- Facility Response and Performance: The facility is currently located in the 100-year floodplain and is not ideally placed for current and future emergency response time goals. Locations currently under review are outside of the 100-year floodplain and provide for response time performance improvement of approximately 36 percent based on a four-minute travel time standard from the station needs analysis conducted in 2015.
- Construction Deficiencies: The existing facility, built in 1964, lacks community outreach and meeting space, which is desired to meet current department goals. In addition, due to its age, the facility presents challenges for meeting city objectives, including energy efficiency standards. Finally, the facility is unable to accommodate anticipated apparatus re-deployment related to the department’s Standards of Coverage process and the potential for Advanced Life Support service delivery.
The city intends to relocate the fire station to a location that serves northeast Boulder. In 2018, the city will work to secure a suitable property for the relocation of Fire Station No.3 and begin site planning.
Permits and Licensing System Replacement
This project will replace the existing end-of-life permitting system (LandLink) and consolidate several stand-alone licensing systems from around the city into one modern enterprise application, EnerGov. The city has been working on the implementation phase of this project since the first quarter 2015. The system will launch on April 9, 2018 and will include new supporting systems including electronic plan review, mobile applications for enforcement and inspection staff, an online Citizen Self Service portal (CSS) where customers can apply for a select number permits online, search for the status of permit and plans cases, pay invoices, schedule and check inspections, and resubmit applications. The next phase of the project will begin in the third quarter of 2018, and will implement the professional licensing, permitting, and planning case types in CSS that were not included in the initial go live. This will provide customers the opportunity to submit applications electronically instead of visiting the Planning and Development Services Center.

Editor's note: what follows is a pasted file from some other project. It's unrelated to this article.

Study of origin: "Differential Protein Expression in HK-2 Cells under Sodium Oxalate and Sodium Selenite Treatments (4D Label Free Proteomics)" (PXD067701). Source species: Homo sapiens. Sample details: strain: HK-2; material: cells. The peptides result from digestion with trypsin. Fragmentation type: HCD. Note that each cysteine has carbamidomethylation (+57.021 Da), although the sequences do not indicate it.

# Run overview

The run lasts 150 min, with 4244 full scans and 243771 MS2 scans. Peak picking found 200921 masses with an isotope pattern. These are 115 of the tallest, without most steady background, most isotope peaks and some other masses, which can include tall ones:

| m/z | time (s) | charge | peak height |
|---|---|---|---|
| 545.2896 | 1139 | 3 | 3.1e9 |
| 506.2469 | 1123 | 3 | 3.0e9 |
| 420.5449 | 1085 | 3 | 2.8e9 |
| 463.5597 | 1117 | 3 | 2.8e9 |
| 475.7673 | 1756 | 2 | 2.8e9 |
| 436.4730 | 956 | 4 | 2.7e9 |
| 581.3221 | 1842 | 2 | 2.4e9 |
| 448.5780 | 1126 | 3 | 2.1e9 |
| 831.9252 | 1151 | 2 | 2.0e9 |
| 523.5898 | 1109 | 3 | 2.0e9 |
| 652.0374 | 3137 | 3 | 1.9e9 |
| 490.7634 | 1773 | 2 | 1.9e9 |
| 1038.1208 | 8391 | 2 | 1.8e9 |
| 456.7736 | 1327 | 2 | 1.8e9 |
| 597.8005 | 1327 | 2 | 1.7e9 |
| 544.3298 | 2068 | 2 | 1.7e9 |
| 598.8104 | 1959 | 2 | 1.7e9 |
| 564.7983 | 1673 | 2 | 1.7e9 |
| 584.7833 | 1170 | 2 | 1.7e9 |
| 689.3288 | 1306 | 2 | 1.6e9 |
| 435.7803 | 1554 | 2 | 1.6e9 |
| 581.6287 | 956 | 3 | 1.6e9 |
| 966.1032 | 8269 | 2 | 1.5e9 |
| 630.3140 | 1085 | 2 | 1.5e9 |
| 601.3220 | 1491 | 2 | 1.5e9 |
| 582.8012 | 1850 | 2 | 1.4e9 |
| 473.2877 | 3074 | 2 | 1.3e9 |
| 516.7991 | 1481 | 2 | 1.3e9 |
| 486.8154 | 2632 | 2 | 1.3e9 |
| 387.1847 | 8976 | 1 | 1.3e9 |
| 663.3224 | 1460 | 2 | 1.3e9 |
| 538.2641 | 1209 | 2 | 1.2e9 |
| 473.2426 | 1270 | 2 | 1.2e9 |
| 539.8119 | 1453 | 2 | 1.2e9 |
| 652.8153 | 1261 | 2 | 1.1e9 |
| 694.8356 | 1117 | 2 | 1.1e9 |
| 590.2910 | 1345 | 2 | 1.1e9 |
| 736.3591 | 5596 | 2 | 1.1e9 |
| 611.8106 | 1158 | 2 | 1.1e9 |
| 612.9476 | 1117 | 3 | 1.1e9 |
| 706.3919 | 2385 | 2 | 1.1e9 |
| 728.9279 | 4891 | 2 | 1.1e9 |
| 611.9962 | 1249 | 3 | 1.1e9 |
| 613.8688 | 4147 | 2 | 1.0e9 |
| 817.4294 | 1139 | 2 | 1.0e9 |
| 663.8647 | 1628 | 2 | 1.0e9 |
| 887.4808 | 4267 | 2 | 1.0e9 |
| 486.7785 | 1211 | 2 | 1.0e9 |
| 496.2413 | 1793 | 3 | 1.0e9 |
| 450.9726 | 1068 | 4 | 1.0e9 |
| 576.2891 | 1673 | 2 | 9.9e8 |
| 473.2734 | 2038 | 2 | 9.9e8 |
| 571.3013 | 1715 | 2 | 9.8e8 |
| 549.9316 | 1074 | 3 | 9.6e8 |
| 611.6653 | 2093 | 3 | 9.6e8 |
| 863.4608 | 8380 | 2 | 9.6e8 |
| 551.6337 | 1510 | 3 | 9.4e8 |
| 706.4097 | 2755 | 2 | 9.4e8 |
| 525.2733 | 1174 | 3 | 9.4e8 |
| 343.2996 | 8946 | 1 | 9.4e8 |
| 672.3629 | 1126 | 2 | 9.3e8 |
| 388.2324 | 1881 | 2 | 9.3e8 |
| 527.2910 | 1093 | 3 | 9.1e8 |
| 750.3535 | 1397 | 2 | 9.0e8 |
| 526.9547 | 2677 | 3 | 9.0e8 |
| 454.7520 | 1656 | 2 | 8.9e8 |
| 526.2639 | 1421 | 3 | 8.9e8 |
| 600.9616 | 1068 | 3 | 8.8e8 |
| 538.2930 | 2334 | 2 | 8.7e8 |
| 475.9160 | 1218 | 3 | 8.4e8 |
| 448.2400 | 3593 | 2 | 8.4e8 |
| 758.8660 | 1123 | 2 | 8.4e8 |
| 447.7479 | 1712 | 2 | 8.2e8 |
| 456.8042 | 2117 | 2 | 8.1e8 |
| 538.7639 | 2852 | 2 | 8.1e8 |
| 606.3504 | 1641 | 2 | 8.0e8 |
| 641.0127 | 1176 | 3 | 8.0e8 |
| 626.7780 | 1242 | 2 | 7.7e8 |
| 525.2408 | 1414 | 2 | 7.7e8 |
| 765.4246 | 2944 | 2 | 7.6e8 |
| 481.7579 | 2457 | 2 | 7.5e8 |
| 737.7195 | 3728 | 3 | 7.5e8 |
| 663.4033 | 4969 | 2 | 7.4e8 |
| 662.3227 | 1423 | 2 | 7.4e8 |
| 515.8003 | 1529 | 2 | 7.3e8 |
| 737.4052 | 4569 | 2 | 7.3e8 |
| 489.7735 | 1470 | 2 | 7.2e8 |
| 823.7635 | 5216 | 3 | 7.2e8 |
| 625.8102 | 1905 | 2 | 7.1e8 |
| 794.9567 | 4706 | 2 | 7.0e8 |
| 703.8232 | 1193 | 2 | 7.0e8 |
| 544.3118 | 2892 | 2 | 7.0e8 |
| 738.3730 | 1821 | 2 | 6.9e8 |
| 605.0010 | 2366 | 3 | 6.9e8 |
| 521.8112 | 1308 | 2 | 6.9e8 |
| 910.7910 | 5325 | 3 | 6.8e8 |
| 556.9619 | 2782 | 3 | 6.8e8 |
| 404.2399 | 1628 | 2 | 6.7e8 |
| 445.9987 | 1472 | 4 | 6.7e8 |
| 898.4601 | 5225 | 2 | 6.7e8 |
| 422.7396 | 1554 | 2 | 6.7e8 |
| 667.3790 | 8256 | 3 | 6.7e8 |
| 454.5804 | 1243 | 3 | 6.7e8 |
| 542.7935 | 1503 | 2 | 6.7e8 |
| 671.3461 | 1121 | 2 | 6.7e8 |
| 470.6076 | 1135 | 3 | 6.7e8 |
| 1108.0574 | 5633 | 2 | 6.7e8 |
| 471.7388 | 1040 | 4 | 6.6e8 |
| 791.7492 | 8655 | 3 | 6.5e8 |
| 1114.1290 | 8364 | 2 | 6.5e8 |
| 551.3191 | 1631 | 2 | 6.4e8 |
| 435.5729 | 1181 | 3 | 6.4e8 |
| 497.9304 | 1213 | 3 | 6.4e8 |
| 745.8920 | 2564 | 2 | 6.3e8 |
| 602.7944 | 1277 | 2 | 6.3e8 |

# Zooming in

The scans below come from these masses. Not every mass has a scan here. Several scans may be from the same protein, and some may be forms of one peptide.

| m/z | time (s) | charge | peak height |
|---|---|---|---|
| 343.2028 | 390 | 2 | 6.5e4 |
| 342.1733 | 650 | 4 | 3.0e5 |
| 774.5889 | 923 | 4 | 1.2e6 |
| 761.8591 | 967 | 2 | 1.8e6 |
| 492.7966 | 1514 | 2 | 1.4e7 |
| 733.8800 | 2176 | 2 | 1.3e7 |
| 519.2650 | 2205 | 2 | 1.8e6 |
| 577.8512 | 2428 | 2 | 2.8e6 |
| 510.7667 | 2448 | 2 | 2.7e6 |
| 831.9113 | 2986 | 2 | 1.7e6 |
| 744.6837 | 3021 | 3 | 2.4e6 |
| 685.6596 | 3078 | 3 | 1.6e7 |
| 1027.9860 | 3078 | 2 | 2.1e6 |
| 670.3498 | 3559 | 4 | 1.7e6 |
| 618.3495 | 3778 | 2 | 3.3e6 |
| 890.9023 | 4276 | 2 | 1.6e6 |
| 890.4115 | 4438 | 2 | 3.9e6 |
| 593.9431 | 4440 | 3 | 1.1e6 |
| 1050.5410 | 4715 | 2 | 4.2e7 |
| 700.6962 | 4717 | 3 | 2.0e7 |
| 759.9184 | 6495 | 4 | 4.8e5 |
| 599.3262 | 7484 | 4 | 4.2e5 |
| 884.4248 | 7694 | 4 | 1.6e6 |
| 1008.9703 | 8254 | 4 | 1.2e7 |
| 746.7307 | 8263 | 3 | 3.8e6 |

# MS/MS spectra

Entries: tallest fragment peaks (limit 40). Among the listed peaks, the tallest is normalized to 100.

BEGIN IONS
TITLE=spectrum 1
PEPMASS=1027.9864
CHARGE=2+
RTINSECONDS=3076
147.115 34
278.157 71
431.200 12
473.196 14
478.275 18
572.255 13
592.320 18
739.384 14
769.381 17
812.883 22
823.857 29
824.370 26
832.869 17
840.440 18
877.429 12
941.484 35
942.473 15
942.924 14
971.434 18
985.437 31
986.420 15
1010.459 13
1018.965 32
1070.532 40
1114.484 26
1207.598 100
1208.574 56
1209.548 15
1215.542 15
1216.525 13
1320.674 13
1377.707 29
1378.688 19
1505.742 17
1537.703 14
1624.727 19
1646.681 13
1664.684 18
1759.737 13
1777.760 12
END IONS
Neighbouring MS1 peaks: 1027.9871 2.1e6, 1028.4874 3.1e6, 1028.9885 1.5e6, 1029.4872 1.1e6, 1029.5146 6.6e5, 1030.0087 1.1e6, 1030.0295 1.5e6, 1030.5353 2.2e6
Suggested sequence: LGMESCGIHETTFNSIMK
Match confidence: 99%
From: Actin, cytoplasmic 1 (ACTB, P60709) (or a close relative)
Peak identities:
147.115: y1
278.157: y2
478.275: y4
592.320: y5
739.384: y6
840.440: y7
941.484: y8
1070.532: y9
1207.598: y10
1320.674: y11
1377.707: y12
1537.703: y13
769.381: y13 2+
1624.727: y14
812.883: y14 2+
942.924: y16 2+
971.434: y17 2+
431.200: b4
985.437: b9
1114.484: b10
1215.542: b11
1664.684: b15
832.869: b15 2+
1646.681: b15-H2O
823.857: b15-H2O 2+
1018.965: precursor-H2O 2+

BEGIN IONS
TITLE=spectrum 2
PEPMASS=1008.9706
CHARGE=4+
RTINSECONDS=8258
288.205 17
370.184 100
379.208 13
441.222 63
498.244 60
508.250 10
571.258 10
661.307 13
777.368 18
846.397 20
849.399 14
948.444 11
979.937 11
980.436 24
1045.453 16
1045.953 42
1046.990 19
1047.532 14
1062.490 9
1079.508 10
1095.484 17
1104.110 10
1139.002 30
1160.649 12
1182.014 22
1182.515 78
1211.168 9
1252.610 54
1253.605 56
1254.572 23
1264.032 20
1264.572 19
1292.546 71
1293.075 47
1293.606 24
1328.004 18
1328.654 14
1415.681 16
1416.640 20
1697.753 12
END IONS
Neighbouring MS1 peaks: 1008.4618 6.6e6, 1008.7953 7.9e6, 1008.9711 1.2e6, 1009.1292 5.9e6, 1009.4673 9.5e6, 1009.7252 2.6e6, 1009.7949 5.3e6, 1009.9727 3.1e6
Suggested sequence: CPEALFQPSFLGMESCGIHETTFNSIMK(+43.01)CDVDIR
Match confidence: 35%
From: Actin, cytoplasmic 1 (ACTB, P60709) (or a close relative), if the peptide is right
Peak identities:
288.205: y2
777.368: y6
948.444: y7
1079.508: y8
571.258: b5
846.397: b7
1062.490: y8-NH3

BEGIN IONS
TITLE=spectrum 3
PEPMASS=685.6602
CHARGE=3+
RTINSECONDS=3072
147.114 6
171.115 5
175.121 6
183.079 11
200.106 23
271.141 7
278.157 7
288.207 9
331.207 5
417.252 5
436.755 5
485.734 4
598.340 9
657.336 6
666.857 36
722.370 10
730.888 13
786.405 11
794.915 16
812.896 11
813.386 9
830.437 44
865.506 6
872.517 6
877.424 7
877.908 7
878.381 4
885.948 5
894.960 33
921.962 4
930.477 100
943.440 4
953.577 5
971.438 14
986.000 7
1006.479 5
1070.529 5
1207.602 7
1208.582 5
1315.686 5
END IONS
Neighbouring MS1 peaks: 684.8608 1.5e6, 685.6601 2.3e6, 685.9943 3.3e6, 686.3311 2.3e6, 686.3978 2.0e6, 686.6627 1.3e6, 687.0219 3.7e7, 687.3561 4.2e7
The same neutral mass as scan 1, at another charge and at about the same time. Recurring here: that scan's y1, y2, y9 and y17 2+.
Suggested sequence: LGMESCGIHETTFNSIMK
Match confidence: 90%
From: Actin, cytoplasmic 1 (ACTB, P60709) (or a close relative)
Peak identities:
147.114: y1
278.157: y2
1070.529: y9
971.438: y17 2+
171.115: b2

This project is a collaboration between Planning, Housing and Sustainability, Public Works, Information Technology, Finance, Open Space and Mountain Parks, and Police departments.
Radio Infrastructure Improvements
The City of Boulder currently owns and operates a Land Mobile Radio (LMR) infrastructure that services both public safety and non-public safety users across the city. This infrastructure was first installed several decades ago and the city is encountering increasing issues with the performance of the infrastructure.
A radio infrastructure study, completed in 2016, identified near-term and longer-term improvements. The city proposes to upgrade infrastructure based on current public safety standards. This new infrastructure should help the city improve the performance of its LMR operations and enhance interoperability with partner agencies. It should also allow the city to more efficiently and effectively monitor and maintain the system. The city has determined that a digital system is the best solution for its needs based on current and evolving technology. This standard will help ensure that the city has a common operating platform that maximizes compatibility with vendor equipment and other LMR systems.
Short-term investments are scheduled for completion in 2017. More significant improvements are programmed for 2018 and include tower consolidation and equipment upgrades to support system redundancy and reliability.